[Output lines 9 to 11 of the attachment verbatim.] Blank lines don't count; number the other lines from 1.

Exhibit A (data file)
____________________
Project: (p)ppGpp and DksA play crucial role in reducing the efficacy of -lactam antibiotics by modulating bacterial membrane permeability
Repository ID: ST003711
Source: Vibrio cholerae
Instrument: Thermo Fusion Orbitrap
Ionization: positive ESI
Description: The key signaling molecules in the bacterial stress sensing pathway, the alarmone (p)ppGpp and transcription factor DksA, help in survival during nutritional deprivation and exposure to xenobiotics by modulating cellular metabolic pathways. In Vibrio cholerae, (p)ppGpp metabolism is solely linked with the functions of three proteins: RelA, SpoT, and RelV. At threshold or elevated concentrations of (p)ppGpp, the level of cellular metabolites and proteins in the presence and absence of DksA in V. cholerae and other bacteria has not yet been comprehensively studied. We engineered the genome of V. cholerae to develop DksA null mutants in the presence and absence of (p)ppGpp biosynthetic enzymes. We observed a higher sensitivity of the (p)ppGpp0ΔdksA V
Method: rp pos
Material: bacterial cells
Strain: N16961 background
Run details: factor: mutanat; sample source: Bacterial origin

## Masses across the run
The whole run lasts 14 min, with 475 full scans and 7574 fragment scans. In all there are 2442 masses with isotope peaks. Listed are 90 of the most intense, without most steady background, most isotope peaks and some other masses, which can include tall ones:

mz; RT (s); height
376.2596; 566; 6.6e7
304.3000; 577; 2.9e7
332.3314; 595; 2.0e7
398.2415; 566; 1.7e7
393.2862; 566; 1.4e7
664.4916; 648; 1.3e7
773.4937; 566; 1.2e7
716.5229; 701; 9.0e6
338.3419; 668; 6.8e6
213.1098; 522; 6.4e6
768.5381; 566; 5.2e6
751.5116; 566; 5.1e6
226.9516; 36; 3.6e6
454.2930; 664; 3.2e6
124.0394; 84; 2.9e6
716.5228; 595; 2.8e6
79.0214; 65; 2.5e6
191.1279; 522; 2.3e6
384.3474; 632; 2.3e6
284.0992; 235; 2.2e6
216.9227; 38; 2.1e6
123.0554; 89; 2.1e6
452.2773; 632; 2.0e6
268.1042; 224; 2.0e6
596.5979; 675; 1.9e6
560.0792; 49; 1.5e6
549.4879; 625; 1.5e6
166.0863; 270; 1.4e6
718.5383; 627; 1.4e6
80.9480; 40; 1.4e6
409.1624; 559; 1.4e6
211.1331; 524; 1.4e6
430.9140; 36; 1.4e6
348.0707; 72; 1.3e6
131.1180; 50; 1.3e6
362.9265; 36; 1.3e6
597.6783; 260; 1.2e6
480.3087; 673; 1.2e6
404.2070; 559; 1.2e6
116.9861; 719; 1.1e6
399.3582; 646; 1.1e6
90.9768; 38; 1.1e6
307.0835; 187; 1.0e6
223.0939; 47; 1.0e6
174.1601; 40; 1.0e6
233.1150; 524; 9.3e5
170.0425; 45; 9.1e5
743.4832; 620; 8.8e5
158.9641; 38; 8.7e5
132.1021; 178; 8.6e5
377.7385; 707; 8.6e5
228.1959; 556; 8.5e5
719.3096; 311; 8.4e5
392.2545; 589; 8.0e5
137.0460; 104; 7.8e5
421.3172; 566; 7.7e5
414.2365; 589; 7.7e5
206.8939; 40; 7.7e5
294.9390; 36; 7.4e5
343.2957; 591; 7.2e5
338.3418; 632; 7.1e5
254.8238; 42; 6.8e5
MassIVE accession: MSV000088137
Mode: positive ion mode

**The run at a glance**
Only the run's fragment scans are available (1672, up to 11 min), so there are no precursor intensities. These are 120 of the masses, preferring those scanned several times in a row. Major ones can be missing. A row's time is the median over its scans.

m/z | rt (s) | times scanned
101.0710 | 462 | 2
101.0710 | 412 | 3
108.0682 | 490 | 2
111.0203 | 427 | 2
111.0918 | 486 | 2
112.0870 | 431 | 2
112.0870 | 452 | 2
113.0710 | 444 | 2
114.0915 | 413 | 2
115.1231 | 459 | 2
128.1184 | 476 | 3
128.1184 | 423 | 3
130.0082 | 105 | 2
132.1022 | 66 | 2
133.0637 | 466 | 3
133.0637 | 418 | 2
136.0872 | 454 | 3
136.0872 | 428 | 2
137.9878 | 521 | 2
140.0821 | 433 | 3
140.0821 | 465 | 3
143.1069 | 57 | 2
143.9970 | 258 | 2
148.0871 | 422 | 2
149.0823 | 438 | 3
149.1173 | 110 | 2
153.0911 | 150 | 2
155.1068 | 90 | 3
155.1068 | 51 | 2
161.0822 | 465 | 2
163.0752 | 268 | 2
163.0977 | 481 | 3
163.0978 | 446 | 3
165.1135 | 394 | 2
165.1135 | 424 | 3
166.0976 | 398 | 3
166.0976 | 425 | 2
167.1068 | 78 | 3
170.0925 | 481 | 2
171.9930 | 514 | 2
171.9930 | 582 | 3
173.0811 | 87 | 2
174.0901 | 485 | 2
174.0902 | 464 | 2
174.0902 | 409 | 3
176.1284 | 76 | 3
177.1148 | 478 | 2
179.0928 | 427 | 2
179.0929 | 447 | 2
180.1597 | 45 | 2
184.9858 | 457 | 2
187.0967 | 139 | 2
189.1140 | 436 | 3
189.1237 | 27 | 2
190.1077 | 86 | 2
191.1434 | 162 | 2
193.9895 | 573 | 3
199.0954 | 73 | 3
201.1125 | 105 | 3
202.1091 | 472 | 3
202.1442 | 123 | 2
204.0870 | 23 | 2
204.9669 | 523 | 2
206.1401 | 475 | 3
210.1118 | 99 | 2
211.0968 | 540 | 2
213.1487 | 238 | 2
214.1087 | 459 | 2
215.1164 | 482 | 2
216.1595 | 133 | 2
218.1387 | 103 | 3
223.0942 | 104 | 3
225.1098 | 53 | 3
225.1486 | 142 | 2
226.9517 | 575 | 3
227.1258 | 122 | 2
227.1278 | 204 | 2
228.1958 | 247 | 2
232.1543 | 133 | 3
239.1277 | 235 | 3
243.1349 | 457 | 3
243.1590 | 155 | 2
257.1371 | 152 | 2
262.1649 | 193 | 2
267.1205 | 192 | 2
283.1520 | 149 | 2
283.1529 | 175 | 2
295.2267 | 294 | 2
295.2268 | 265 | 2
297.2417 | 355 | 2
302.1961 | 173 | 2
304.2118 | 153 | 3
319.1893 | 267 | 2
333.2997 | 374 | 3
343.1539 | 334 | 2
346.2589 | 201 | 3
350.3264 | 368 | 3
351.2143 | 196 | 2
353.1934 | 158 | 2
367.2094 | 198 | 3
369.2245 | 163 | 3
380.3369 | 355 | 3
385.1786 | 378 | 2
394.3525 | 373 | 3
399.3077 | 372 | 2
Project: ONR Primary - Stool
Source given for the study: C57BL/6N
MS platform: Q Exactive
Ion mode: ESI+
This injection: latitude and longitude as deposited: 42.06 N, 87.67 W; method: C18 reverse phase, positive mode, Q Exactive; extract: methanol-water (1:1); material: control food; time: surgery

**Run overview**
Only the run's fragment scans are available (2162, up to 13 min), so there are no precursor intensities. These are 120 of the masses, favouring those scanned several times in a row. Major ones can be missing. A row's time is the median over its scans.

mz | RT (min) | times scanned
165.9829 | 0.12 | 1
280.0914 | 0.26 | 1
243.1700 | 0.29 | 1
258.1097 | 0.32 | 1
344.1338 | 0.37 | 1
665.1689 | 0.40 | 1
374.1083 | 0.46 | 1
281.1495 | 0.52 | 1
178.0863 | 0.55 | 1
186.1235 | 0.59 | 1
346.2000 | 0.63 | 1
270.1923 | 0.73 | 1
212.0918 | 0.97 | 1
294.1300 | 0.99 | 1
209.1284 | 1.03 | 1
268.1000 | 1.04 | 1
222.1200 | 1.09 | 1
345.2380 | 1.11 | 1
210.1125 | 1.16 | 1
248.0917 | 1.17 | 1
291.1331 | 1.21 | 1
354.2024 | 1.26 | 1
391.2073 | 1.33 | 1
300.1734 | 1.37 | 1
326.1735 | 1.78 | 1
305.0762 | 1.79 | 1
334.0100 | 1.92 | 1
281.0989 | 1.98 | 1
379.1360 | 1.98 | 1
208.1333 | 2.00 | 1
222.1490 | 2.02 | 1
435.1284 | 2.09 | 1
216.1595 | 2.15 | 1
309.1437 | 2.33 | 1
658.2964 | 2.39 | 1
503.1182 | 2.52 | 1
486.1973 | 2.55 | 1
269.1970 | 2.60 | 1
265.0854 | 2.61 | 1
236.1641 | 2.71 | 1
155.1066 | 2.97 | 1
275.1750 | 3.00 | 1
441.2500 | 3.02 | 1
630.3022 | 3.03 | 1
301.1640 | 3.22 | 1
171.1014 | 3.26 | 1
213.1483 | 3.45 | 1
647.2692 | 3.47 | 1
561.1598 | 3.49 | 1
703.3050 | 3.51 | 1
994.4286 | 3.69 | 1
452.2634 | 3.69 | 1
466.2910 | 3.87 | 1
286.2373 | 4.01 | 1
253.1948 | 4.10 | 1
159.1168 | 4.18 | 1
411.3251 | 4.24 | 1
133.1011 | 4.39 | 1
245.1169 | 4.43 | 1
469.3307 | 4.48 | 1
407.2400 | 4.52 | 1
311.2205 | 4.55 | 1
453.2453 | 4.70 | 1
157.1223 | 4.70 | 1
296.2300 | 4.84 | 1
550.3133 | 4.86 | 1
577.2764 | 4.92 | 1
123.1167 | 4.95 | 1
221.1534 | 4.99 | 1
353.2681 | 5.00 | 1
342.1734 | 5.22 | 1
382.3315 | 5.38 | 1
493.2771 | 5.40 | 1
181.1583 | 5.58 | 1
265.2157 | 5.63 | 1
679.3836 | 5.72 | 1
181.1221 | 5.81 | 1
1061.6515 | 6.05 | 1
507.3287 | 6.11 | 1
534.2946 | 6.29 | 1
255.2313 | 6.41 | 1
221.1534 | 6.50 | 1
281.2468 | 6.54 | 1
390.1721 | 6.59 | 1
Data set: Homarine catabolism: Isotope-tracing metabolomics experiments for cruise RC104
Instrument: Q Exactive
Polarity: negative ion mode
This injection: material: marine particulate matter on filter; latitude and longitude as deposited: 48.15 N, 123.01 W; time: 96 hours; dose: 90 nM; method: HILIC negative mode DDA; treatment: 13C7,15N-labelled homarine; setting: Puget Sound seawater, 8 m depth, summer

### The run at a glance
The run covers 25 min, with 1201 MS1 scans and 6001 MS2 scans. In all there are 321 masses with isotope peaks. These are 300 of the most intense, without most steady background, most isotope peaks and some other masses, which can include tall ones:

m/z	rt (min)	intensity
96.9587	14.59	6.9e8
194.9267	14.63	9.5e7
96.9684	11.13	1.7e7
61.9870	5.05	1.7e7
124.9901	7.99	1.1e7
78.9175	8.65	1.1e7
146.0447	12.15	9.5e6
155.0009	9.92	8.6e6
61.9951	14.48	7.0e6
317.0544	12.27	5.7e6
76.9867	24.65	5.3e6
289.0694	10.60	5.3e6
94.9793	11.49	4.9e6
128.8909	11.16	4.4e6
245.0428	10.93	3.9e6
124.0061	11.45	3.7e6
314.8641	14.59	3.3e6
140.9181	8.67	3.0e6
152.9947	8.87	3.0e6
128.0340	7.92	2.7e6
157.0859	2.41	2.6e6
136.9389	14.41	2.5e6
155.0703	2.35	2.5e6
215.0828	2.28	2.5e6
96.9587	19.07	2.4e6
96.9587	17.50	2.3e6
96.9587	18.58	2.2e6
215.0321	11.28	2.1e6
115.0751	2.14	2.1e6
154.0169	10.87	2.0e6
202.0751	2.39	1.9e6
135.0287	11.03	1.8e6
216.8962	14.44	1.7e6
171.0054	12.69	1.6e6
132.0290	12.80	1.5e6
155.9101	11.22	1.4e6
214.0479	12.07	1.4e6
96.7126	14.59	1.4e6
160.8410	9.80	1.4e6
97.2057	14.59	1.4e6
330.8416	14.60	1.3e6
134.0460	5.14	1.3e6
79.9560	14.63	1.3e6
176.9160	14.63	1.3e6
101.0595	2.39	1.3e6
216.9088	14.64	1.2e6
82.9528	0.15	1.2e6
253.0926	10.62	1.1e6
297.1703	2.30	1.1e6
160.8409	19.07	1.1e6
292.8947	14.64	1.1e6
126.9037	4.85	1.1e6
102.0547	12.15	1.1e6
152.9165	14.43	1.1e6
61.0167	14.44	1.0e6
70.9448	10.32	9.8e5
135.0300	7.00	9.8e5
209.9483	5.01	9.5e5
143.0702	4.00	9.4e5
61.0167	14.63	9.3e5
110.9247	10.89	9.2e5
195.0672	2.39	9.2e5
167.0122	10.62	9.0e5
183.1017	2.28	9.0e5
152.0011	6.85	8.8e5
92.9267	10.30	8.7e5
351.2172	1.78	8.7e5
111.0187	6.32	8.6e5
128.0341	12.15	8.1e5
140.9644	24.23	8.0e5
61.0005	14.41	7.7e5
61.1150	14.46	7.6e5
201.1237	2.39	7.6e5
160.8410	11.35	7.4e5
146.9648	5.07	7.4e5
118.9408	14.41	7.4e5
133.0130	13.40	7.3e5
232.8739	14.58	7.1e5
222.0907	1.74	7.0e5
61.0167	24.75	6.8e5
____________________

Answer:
Strain: N16961 background
Run details: factor: mutanat; sample source: Bacterial origin

## Masses across the run